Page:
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‘Build, Build, Build’: A Duterte legacy for the ages

President Duterte has always put the interest of the Filipino people foremost in his governance. He would always stress that he was the people’s servant. Perhaps it is that humility, despite being the most powerful man in the country, that has truly endeared him to the Filipino people.

He is also one leader who has high hopes for his nation. He wants a country that accorded the same opportunities to its people, regardless of social status, gender, ethnicity, or religion. He truly wants to make an impact on people’s lives by improving Filipinos’ state of living.

In order to realize his dream for the nation, President Duterte laid out a massive infrastructure project, the “Build, Build, Build” whose goal is to attract investments, generate jobs, and spur economic growth. Its aim is also to connect Luzon, Visayas, and Mindanao, and spread development opportunities, especially to the countryside.

“Build, Build, Build” was a highly ambitious program. In 2017, the first full year of the Duterte Administration, the government budgeted around 5.4 percent of the country’s Gross Domestic Product (GDP) for infrastructure development. Five decades prior, the government’s infrastructure spending only averaged at 2.4 percent of GDP.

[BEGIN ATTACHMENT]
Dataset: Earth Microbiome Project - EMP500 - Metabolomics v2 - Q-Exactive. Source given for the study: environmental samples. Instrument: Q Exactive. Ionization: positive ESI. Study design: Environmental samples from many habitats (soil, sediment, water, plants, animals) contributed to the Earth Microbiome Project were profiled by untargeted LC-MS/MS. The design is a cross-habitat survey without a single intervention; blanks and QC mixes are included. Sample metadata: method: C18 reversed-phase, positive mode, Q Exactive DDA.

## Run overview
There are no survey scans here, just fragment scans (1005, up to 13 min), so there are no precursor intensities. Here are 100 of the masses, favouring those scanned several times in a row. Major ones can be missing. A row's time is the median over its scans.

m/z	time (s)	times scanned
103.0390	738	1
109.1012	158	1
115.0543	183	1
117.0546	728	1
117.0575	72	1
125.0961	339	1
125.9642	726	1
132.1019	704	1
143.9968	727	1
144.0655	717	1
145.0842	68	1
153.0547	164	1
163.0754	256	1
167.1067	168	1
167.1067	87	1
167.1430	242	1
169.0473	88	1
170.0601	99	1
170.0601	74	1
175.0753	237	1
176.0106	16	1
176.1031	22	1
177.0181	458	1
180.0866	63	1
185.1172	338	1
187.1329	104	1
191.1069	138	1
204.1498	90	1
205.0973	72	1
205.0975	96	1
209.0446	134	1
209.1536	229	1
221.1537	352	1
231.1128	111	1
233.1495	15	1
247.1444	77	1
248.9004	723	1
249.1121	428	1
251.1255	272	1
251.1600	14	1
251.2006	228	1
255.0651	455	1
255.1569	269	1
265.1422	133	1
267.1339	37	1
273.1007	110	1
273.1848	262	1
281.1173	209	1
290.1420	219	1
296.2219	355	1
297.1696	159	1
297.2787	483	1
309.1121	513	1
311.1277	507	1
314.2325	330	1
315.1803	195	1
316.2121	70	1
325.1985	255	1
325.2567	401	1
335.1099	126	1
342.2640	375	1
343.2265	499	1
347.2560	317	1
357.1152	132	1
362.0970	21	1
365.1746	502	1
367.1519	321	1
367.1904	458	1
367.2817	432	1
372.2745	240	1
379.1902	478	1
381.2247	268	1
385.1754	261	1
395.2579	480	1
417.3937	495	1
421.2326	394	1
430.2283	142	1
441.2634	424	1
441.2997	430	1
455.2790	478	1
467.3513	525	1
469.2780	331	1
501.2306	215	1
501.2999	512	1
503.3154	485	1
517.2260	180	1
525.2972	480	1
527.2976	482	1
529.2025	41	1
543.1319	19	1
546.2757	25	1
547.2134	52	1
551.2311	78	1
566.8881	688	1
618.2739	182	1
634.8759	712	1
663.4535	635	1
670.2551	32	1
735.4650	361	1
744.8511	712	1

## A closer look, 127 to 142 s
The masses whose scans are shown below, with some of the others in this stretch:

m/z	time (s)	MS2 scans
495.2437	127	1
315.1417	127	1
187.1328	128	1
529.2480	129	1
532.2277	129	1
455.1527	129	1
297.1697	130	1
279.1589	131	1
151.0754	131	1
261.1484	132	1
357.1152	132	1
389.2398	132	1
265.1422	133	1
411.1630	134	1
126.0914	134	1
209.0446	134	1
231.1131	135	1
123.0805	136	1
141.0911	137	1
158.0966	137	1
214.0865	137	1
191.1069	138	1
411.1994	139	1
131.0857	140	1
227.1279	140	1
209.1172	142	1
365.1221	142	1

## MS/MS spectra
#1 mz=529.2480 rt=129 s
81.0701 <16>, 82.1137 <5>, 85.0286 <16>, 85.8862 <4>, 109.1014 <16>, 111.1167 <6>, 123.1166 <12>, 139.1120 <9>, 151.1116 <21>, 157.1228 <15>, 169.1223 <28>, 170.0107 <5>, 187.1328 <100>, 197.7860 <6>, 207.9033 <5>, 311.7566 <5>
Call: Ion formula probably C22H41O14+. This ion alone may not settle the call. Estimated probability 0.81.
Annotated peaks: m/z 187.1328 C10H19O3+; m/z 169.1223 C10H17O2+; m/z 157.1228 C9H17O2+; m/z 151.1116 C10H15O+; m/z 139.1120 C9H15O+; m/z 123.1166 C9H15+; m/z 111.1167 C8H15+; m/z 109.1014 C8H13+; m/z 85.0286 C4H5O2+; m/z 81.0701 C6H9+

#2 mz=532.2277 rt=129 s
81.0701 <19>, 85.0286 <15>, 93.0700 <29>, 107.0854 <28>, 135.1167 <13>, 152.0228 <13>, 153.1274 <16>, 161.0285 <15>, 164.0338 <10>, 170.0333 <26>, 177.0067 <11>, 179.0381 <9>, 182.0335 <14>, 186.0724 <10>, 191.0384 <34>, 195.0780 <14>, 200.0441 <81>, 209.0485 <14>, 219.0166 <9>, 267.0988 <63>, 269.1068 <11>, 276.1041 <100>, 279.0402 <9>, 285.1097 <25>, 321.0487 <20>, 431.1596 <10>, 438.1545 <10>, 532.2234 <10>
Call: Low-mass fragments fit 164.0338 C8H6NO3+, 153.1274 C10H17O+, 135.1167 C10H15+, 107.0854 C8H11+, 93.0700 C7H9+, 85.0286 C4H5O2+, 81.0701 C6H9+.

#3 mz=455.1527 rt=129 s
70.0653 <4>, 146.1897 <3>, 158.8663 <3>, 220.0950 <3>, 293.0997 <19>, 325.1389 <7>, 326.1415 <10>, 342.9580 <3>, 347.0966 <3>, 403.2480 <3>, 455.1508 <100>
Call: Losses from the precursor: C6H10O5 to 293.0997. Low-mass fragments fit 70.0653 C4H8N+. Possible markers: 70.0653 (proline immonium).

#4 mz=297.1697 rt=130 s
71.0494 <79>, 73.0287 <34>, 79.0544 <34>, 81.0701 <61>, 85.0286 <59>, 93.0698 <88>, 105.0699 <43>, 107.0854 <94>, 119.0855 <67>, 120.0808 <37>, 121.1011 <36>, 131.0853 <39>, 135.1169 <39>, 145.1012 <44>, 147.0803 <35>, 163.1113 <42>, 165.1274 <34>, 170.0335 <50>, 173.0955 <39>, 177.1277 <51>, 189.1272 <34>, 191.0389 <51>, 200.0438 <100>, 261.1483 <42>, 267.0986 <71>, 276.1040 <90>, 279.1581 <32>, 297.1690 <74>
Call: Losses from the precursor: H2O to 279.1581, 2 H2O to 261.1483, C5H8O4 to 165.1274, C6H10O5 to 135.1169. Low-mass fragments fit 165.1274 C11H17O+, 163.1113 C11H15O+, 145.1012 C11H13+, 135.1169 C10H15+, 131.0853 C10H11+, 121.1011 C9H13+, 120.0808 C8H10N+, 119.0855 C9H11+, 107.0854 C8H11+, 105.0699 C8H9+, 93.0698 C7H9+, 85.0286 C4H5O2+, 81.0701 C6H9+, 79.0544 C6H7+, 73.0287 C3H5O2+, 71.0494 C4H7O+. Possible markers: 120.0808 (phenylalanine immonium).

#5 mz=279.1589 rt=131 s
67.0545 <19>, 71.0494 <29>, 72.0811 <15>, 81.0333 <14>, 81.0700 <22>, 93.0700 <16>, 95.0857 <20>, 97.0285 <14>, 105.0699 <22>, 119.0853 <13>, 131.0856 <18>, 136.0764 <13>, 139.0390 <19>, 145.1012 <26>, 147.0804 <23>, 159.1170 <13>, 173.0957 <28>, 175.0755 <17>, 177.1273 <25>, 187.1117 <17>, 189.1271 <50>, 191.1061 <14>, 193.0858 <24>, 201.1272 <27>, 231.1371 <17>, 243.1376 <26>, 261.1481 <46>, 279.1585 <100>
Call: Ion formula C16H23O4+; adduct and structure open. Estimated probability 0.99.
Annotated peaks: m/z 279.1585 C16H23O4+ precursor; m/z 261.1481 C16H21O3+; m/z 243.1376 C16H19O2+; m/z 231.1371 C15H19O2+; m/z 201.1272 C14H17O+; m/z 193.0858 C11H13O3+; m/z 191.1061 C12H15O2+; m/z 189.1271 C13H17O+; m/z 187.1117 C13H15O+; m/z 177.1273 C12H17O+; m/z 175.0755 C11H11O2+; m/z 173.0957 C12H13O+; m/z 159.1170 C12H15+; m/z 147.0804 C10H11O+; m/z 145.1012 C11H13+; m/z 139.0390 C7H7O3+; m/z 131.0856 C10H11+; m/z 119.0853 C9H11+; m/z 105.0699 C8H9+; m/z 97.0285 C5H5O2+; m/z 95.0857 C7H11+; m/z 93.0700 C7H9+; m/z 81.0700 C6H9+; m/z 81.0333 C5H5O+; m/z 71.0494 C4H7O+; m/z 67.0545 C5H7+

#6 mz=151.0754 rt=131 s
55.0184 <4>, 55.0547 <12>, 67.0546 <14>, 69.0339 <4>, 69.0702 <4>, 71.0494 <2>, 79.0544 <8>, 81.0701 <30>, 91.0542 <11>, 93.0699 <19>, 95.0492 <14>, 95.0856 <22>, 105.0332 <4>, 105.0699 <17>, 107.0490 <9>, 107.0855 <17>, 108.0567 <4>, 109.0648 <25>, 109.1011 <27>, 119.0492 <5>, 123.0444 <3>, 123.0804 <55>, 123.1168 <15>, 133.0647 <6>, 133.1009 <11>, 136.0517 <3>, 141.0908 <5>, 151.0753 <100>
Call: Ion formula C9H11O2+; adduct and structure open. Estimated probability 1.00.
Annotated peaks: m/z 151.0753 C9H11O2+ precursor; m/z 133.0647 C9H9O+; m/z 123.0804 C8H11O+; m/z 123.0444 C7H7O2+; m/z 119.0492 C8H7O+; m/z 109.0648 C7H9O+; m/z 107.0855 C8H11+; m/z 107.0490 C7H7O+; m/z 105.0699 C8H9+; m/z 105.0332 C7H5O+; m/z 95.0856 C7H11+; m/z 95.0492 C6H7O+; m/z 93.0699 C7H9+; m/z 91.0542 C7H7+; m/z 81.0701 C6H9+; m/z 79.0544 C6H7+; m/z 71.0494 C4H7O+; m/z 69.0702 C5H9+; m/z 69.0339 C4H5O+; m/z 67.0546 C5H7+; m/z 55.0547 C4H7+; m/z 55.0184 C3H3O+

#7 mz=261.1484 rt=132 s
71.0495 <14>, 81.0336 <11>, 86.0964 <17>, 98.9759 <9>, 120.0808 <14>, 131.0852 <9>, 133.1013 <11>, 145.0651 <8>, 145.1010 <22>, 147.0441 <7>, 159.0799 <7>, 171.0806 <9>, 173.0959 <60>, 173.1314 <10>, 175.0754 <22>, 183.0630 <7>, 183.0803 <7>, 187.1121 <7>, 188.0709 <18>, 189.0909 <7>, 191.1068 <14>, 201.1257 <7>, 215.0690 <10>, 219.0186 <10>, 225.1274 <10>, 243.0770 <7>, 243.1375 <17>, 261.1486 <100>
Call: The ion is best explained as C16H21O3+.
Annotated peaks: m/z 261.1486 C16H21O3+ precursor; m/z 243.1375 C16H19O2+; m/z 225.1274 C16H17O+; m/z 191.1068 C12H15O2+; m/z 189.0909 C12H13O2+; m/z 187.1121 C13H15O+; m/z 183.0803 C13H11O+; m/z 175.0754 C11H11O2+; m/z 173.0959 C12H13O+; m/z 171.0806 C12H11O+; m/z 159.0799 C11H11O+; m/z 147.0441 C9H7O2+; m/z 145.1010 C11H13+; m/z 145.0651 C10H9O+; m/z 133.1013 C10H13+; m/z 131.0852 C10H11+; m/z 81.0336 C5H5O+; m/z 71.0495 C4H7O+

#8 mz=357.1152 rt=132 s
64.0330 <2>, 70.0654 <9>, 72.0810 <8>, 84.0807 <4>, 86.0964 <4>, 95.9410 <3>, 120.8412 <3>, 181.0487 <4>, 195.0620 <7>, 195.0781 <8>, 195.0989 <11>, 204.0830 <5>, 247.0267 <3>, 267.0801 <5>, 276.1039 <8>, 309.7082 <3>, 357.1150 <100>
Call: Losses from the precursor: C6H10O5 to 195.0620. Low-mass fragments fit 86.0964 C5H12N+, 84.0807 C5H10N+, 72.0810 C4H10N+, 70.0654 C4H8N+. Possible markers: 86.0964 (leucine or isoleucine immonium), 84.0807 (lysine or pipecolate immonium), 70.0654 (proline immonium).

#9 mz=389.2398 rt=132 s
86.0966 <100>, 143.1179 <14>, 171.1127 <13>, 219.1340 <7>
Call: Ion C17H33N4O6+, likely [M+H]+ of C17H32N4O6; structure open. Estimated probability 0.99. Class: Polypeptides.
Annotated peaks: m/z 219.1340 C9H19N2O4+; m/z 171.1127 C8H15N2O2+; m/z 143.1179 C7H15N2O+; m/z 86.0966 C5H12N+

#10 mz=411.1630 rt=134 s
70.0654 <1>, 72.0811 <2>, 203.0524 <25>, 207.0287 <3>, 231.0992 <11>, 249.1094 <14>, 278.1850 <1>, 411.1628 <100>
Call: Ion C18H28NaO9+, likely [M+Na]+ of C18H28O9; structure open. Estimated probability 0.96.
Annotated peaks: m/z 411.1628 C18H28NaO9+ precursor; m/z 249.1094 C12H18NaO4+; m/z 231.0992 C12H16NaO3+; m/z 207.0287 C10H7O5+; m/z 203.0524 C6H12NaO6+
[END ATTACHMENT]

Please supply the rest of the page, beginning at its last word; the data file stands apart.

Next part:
Moreover, it mobilized the largest workforce in Philippine history—6.5 million Filipinos—to implement an infrastructure plan consistent with the Master Plan on ASEAN Connectivity that aims to facilitate flow of capital, goods, and people nationwide in every region in the country.

Six years won’t be enough to solve all of the country’s woes, especially of a nation which has a history of chronic underspending on infrastructure. In fact, some of the “Build, Build, Build” projects were never meant to be fully constructed within the term of President Duterte, in the same way that he also continued some projects of his predecessors.

What was very clear was that President Duterte wanted the long overdue infrastructure needs of the country to be addressed, because he knew that in every meter of road, bridge, and rail we built, we open opportunities to thousands of Filipinos who at one point did not have access to hospitals, schools, livelihood and employment.

The “Build, Build, Build” team doubled efforts toward improving infrastructure development in the country, immediately completing in 2017 several key infrastructure projects, such as the Tarlac-Pangasinan-La Union Expressway Project (Pozurrobio Section); widening of Barkadahan Bridge; the Quezon Avenue Road and Flood Control Project; the Cagayan De Oro Coastal Road, expansion of the Laguna Lake Highway; the Governor Miranda Bridge in Davao Del Norte; the Radial Road 10, which was finally accomplished after six administrations; upgrading of the Access Road to Vayang Rolling Hills in Batanes; the NAIA Expressway; and the Runway Manila.

While these projects were completed, many others were also being constructed. No time was wasted. Even during the COVID-19 pandemic, Filipino workers continued building roads, bridges, and many other infrastructure projects.

Between 2016-2021 alone, the Department of Public Works and Highways (DPWH), under the leadership of then Secretary Mark Villar, completed a total of 29,264 kilometer of roads; 5,950 bridges; 11,340 flood control projects; 222 evacuation centers; and 150,149 classrooms all over the country.